such as antibiotics, do so during the stationary phase of the growth
cycle
(Secondary metabolites are defined as metabolites produced after the
active
stage of growth). It is during the stationary phase that spore-forming
bacteria have to induce or unmask the activity of dozens of genes that
may be involved in sporulation process.

4. **Death Phase**. If incubation continues after the population
reaches stationary phase, a death phase follows, in which the viable
cell
population declines. (Note, if counting by turbidimetric measurements
or
microscopic counts, the death phase cannot be observed.). During the
death
phase, the number of viable cells decreases geometrically
(exponentially),
essentially the reverse of growth during the log phase.

**Growth Rate and Generation Time**

As mentioned above, bacterial growth rates during the phase of
exponential
growth, under standard nutritional conditions (culture medium,
temperature,
pH, etc.), define the bacterium's generation time. Generation times for
bacteria vary from about 12 minutes to 24 hours or more. The generation
time for *E. coli* in the laboratory is 15-20 minutes, but in the
intestinal tract, the coliform's generation time is estimated to be
12-24
hours. For most known bacteria that can be cultured, generation
times
range from about 15 minutes to 1 hour. Symbionts such as *Rhizobium *tend
to have longer generation times. Many lithotrophs, such as the
nitrifying
bacteria, also have long generation times. Some bacteria that are
pathogens,
such as *Mycobacterium tuberculosis* and *Treponema pallidum*,
have especially long generation times, and this is thought to be an
advantage
in their virulence. Generation times for a few bacteria are are shown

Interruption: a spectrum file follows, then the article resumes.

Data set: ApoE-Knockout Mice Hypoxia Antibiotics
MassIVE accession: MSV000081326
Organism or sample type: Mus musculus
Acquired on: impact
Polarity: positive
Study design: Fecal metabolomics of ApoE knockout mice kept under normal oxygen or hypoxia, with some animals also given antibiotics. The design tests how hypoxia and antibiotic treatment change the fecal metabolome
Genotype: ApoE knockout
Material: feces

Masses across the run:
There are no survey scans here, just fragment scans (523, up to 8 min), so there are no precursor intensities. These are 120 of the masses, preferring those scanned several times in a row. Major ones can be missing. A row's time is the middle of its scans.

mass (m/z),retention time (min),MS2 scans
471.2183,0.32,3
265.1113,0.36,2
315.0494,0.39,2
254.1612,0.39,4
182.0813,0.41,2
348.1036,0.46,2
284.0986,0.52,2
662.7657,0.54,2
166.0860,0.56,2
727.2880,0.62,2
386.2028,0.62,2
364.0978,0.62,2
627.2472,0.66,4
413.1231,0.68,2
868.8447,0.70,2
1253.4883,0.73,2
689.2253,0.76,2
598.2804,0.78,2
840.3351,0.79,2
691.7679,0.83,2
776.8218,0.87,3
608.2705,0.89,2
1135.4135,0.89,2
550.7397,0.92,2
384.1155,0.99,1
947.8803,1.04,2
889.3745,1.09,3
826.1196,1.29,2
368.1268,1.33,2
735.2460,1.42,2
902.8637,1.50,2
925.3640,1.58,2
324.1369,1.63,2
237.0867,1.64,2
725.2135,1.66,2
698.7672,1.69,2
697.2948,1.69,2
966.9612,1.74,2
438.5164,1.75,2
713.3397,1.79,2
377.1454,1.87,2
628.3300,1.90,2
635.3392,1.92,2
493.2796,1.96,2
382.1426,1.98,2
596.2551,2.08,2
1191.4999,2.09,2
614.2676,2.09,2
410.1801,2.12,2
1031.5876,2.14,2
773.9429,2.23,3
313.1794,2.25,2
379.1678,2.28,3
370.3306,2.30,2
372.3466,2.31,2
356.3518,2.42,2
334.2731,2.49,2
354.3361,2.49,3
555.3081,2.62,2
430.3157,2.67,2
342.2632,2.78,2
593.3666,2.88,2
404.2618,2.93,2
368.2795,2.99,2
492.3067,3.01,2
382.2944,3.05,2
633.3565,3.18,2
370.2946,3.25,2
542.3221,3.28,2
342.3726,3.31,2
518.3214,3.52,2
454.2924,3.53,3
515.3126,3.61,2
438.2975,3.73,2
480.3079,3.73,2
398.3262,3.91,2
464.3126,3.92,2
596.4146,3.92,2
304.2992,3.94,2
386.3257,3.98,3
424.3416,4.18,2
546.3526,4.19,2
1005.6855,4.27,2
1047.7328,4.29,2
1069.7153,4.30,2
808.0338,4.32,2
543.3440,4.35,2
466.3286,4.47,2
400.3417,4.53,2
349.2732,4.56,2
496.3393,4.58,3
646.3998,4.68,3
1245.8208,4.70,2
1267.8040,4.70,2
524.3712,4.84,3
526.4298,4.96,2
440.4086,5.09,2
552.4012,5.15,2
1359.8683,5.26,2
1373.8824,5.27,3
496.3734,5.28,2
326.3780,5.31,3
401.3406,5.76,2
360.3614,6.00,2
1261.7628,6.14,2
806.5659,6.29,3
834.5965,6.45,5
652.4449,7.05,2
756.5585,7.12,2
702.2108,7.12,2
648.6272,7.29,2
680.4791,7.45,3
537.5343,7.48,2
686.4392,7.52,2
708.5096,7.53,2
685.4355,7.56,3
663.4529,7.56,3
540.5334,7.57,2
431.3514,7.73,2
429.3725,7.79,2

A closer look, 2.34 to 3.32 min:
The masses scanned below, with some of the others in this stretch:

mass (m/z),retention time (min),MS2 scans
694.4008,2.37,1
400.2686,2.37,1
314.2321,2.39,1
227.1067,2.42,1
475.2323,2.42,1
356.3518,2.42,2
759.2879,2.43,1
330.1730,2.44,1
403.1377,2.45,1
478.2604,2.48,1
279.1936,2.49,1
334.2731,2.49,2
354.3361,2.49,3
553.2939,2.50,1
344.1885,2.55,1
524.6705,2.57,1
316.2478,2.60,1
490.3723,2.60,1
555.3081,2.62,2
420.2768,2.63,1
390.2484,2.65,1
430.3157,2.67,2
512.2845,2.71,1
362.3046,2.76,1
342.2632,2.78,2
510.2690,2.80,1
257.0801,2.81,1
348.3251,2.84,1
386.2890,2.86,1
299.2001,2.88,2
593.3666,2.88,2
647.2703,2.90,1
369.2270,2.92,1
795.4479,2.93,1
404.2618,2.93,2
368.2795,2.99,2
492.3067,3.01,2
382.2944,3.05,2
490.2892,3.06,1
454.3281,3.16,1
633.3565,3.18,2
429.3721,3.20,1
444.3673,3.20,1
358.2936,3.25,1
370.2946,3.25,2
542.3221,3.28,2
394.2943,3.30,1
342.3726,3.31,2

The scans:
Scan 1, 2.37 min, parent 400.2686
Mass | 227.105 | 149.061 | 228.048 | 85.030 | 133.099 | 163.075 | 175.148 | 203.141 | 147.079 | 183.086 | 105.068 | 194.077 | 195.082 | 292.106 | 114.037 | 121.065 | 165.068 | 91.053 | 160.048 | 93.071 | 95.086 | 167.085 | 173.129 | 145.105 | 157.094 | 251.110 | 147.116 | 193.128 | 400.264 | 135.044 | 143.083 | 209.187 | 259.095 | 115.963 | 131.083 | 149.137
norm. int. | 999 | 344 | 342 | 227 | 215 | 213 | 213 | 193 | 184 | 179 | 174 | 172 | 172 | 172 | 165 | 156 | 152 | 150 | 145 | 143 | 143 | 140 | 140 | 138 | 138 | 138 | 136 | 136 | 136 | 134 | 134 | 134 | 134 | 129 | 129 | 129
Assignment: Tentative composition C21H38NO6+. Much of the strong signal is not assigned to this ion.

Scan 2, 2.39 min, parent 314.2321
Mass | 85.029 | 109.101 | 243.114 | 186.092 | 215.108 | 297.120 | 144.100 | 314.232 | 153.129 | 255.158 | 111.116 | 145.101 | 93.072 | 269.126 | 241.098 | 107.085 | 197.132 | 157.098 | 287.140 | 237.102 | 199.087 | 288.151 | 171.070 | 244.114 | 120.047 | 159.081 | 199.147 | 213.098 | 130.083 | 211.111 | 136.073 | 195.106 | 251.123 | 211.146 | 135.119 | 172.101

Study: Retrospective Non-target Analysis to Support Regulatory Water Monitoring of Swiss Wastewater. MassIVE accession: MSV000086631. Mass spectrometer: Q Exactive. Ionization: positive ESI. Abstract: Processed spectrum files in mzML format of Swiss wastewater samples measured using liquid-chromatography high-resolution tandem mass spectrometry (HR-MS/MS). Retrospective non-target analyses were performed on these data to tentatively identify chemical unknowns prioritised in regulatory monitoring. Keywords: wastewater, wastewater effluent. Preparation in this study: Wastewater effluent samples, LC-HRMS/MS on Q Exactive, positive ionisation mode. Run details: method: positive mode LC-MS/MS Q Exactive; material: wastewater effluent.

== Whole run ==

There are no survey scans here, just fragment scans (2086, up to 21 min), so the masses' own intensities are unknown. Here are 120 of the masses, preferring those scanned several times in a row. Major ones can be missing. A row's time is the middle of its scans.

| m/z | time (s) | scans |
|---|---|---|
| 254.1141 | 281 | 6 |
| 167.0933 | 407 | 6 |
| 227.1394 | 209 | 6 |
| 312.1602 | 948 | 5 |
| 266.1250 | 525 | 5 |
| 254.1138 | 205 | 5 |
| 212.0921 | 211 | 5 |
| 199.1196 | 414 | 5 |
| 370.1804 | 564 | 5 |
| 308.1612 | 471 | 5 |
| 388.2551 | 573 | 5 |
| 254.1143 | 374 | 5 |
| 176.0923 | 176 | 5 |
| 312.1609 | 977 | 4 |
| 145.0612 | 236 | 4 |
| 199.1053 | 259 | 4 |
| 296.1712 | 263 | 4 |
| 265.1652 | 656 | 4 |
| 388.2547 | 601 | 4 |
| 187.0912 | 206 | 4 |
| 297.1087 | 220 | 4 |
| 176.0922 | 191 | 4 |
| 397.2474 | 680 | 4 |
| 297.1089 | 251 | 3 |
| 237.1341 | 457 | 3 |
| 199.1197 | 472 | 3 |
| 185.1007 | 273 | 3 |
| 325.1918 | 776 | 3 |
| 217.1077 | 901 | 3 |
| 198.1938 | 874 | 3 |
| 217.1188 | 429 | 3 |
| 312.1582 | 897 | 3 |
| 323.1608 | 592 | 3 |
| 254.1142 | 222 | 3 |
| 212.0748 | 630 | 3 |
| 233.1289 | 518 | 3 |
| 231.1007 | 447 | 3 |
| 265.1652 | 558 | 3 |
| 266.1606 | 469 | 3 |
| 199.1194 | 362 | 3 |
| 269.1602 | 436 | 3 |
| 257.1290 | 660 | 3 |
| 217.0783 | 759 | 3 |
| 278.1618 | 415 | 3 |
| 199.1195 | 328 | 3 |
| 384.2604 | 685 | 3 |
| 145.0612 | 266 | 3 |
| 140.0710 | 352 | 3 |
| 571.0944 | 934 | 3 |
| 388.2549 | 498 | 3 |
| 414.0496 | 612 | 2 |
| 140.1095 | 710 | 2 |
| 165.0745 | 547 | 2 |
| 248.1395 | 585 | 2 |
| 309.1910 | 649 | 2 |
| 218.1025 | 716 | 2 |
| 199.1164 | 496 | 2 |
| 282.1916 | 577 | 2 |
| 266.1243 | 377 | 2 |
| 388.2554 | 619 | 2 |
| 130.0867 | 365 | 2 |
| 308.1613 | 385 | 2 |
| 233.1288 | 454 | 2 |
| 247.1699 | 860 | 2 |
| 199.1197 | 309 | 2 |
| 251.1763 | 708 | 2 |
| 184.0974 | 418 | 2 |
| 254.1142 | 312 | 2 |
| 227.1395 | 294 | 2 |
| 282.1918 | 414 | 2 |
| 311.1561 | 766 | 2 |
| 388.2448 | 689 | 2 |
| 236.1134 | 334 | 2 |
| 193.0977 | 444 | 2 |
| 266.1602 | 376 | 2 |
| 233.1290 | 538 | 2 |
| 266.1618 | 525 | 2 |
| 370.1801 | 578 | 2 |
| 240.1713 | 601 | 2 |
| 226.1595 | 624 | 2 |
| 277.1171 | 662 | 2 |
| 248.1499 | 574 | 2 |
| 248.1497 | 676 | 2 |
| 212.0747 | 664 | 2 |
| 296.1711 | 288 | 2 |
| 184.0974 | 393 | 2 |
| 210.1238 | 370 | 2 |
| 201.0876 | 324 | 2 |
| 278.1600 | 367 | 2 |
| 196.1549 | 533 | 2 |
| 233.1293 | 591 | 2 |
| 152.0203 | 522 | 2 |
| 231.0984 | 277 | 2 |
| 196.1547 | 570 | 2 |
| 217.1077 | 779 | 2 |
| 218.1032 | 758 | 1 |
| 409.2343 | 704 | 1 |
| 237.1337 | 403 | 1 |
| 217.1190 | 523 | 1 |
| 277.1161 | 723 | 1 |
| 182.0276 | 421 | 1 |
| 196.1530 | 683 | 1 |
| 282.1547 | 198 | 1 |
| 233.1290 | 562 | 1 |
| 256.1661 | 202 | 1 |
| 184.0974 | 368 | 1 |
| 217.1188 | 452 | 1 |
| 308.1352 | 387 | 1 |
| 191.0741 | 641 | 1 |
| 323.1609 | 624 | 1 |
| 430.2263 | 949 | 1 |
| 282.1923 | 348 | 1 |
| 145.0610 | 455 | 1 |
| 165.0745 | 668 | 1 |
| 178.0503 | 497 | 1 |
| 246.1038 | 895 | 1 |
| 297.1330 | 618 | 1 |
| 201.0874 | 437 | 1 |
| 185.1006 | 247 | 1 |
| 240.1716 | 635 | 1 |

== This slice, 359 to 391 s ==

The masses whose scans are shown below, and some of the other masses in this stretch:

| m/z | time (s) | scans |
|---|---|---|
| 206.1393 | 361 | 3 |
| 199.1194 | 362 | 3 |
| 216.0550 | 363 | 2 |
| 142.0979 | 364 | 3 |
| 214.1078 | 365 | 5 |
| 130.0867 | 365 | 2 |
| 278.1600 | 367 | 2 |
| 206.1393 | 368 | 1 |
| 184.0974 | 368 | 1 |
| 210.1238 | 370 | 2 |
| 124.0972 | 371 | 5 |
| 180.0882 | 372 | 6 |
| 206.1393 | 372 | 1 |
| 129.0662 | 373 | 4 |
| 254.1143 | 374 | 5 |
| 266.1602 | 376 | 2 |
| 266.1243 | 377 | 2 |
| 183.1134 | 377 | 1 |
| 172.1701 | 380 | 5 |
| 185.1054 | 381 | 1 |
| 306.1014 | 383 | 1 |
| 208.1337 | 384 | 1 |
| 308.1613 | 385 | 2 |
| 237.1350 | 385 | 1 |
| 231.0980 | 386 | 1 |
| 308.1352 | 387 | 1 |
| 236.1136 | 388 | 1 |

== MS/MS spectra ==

in
Table 2.

**Table 2. Generation times
for
some common bacteria under optimal conditions of growth.**

**Bacterium** |
**Medium** |
**Generation Time (minutes)** |

*Escherichia coli* |
Glucose-salts |
17 |

*Bacillus megaterium* |
Sucrose-salts |
25 |

*Streptococcus lactis* |
Milk |
26 |

*Streptococcus lactis* |
Lactose broth |
48 |

*Staphylococcus aureus* |
Heart infusion broth |
27-30 |

*Lactobacillus acidophilus* |
Milk |
66-87 |

*Rhizobium japonicum* |
Mannitol-salts-yeast extract |
344-461 |

*Mycobacterium tuberculosis* |
Synthetic |
792-932 |

*Treponema pallidum* |
Rabbit testes |
1980 |

**Calculation of Generation Time**

When growing exponentially by binary fission, the increase in a
bacterial
population is by geometric progression. If we start with one
cell,
when it divides, there are 2 cells in the first generation, 4 cells in
the second generation, 8 cells in the third generation, and so on. The
**generation
time** is the time interval required for the cells (or population) to
divide.

G (generation time) = (time, in minutes or hours)/n(number of
generations)

G = t/n

t = time interval in hours or minutes

B = number of bacteria at the beginning of a time interval

b = number of bacteria at the end of the time interval

n = number of generations (number of times the cell population
doubles
during the time interval)

b = B x 2^{n} (This equation is an expression of growth by
binary
fission)

Solve for n:

logb = logB + nlog2

n = __logb - logB__

log2

n = __logb - logB__

.301

n = 3.3 logb/B

G = t/n

Solve for G

G = __ t__

3.3 log b/B

**Example: What is the
generation
time of a bacterial population that increases from 10,000 cells to
10,000,000
cells in four hours of growth?**

G = __ t_______

3.3 log b/B

G = __ 240 minutes__

3.3 log 10^{7}/10^{4}

G = __ 240 minutes__

3.3 x
3

G = 24 minutes

chapter continued